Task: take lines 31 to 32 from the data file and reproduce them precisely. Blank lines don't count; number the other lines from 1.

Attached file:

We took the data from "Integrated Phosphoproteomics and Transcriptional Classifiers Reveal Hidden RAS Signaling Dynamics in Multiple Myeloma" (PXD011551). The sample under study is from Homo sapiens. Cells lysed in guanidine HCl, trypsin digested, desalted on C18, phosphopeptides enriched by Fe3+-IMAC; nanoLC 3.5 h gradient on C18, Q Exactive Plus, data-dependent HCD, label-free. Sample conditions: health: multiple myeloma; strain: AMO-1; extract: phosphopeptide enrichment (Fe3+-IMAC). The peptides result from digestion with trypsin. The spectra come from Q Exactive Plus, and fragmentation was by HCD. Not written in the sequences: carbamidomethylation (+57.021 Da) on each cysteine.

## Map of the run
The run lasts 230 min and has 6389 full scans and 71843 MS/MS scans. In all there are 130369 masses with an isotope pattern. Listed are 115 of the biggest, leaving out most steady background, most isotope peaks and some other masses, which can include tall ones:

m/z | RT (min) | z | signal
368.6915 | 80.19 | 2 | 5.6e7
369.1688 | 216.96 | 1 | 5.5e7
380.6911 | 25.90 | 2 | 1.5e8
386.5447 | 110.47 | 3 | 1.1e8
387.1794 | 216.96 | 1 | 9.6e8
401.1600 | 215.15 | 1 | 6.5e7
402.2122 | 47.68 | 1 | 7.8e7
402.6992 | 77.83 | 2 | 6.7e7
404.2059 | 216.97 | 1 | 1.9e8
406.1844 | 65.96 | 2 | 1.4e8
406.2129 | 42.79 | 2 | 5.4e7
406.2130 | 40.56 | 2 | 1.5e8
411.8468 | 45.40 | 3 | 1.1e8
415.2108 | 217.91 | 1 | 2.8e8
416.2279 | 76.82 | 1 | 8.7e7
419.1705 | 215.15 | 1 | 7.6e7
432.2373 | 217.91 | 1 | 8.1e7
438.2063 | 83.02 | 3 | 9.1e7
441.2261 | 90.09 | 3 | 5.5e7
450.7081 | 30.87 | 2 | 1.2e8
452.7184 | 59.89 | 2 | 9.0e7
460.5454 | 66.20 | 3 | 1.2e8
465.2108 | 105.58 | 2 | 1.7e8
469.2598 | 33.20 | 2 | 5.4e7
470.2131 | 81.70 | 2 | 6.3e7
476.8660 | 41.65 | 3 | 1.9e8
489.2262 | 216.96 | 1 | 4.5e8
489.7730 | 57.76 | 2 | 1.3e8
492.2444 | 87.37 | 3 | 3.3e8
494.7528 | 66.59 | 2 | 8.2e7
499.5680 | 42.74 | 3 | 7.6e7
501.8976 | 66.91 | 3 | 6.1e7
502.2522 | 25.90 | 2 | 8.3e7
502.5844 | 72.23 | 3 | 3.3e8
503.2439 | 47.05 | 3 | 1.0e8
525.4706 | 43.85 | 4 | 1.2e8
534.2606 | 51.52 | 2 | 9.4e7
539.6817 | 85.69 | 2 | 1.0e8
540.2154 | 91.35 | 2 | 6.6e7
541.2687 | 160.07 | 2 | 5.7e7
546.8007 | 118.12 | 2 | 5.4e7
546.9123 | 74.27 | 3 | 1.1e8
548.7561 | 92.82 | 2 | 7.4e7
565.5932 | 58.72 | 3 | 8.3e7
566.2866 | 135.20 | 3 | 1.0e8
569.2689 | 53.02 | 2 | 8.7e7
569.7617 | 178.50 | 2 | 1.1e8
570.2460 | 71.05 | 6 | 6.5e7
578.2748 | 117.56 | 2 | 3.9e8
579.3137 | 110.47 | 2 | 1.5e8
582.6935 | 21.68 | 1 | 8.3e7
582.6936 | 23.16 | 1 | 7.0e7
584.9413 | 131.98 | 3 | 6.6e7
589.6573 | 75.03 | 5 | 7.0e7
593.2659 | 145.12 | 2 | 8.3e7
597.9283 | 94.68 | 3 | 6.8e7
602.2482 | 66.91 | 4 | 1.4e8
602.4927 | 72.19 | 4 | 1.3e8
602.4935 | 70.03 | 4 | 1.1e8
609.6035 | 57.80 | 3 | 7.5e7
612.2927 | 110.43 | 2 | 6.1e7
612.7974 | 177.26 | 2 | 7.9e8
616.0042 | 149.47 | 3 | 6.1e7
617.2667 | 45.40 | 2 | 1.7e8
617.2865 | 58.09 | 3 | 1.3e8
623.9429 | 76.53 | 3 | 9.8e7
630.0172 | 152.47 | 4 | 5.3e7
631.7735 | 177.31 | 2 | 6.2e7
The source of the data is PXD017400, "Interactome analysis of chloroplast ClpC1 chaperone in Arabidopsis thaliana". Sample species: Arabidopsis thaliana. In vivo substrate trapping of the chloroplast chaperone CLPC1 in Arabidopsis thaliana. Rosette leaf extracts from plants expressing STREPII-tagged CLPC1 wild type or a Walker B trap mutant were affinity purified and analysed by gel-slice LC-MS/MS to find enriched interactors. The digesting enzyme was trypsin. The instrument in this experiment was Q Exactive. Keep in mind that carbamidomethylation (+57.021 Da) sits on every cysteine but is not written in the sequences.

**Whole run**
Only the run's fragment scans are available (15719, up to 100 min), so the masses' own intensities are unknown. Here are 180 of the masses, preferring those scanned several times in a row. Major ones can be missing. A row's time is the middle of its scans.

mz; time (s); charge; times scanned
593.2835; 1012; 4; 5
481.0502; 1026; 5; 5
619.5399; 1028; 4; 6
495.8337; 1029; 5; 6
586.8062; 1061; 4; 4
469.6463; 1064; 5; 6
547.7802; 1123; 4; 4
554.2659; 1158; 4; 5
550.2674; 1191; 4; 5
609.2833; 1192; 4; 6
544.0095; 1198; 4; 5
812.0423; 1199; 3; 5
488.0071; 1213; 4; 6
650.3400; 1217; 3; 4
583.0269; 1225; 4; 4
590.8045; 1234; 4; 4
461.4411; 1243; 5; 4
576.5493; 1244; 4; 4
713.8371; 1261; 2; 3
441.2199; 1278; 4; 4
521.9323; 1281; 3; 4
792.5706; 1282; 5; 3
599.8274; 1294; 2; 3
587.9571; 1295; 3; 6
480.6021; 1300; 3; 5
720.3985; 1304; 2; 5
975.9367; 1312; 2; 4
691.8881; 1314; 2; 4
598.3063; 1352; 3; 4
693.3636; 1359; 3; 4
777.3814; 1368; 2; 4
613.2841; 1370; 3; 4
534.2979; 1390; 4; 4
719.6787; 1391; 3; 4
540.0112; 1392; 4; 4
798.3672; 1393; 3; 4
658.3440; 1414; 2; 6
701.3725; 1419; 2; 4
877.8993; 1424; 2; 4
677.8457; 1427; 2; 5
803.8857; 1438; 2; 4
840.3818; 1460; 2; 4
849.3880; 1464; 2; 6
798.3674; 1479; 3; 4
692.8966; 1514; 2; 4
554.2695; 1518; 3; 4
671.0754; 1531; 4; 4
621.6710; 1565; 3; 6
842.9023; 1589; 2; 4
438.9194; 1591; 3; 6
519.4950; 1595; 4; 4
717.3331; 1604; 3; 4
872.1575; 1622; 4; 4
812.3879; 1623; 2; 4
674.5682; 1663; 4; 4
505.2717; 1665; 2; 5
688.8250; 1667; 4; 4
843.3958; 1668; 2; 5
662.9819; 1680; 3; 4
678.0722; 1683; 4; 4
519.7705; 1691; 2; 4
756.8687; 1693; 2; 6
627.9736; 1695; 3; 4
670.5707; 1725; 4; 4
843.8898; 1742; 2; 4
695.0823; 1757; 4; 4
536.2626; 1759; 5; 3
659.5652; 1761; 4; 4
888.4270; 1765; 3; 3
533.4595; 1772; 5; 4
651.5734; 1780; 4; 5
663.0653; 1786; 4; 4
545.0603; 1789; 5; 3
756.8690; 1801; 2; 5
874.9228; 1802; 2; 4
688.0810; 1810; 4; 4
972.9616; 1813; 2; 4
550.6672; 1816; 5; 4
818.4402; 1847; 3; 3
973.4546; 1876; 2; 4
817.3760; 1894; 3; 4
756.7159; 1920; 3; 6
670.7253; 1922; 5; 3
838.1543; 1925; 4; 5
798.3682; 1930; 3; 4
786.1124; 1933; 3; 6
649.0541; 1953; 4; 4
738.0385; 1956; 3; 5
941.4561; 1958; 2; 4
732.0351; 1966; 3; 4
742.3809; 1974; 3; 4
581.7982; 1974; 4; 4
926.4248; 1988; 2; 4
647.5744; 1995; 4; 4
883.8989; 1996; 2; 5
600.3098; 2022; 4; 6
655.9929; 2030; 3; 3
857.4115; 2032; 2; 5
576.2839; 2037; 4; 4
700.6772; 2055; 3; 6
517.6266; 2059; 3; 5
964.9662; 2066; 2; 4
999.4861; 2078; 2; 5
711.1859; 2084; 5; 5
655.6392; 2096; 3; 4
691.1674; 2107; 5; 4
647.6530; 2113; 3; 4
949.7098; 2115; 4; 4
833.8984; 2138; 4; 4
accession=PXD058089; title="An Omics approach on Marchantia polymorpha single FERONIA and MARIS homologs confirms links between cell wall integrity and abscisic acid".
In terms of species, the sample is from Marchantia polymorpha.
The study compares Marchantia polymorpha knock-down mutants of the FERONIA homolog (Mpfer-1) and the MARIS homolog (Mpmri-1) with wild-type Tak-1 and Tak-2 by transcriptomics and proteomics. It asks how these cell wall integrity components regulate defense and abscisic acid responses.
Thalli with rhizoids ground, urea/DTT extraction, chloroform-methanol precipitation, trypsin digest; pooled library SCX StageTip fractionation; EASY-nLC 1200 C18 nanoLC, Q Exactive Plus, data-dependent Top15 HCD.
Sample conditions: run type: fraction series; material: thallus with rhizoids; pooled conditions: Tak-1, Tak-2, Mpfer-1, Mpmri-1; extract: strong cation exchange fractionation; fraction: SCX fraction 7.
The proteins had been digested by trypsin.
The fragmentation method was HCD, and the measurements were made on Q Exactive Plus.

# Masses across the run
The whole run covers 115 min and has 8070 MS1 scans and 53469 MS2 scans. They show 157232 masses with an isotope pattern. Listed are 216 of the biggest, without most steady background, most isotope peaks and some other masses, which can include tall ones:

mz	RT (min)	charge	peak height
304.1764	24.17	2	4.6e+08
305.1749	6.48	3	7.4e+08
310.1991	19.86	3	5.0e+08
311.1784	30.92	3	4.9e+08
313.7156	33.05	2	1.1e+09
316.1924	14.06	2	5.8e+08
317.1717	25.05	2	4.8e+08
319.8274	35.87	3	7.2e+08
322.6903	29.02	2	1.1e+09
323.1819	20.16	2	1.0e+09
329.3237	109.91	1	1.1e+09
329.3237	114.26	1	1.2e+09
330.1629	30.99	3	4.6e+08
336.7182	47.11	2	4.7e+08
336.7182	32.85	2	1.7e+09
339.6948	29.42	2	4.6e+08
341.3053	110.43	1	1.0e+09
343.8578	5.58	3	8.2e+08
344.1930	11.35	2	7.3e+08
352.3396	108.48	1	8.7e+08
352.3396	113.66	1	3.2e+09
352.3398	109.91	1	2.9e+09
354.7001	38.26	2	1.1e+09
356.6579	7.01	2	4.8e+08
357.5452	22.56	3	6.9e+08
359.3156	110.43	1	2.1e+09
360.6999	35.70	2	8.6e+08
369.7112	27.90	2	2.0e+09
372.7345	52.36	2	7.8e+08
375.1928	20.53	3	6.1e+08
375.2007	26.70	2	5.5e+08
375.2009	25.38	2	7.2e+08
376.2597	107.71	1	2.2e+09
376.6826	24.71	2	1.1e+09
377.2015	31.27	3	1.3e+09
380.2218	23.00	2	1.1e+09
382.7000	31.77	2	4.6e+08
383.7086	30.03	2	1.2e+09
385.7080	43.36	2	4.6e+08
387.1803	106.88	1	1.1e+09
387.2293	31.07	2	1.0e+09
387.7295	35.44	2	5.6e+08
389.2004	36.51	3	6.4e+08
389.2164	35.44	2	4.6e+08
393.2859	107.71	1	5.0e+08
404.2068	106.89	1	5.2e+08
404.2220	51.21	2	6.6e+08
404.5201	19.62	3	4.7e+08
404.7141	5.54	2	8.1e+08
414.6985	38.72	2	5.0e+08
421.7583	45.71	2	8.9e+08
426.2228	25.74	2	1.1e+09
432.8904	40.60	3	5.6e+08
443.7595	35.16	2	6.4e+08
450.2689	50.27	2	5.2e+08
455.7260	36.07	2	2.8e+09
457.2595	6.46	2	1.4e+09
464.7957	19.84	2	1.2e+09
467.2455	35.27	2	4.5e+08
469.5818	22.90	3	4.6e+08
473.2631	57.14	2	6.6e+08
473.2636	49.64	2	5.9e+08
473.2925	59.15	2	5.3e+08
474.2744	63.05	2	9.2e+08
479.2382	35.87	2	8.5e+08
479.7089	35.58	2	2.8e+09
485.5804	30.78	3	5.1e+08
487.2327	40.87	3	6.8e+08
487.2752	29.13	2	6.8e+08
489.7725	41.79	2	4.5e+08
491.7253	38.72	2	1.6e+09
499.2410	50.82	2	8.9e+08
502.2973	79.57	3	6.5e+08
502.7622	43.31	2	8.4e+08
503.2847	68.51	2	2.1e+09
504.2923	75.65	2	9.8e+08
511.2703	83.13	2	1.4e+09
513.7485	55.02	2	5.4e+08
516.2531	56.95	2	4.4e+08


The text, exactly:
489.2262 | 216.96 | 1 | 4.5e8
489.7730 | 57.76 | 2 | 1.3e8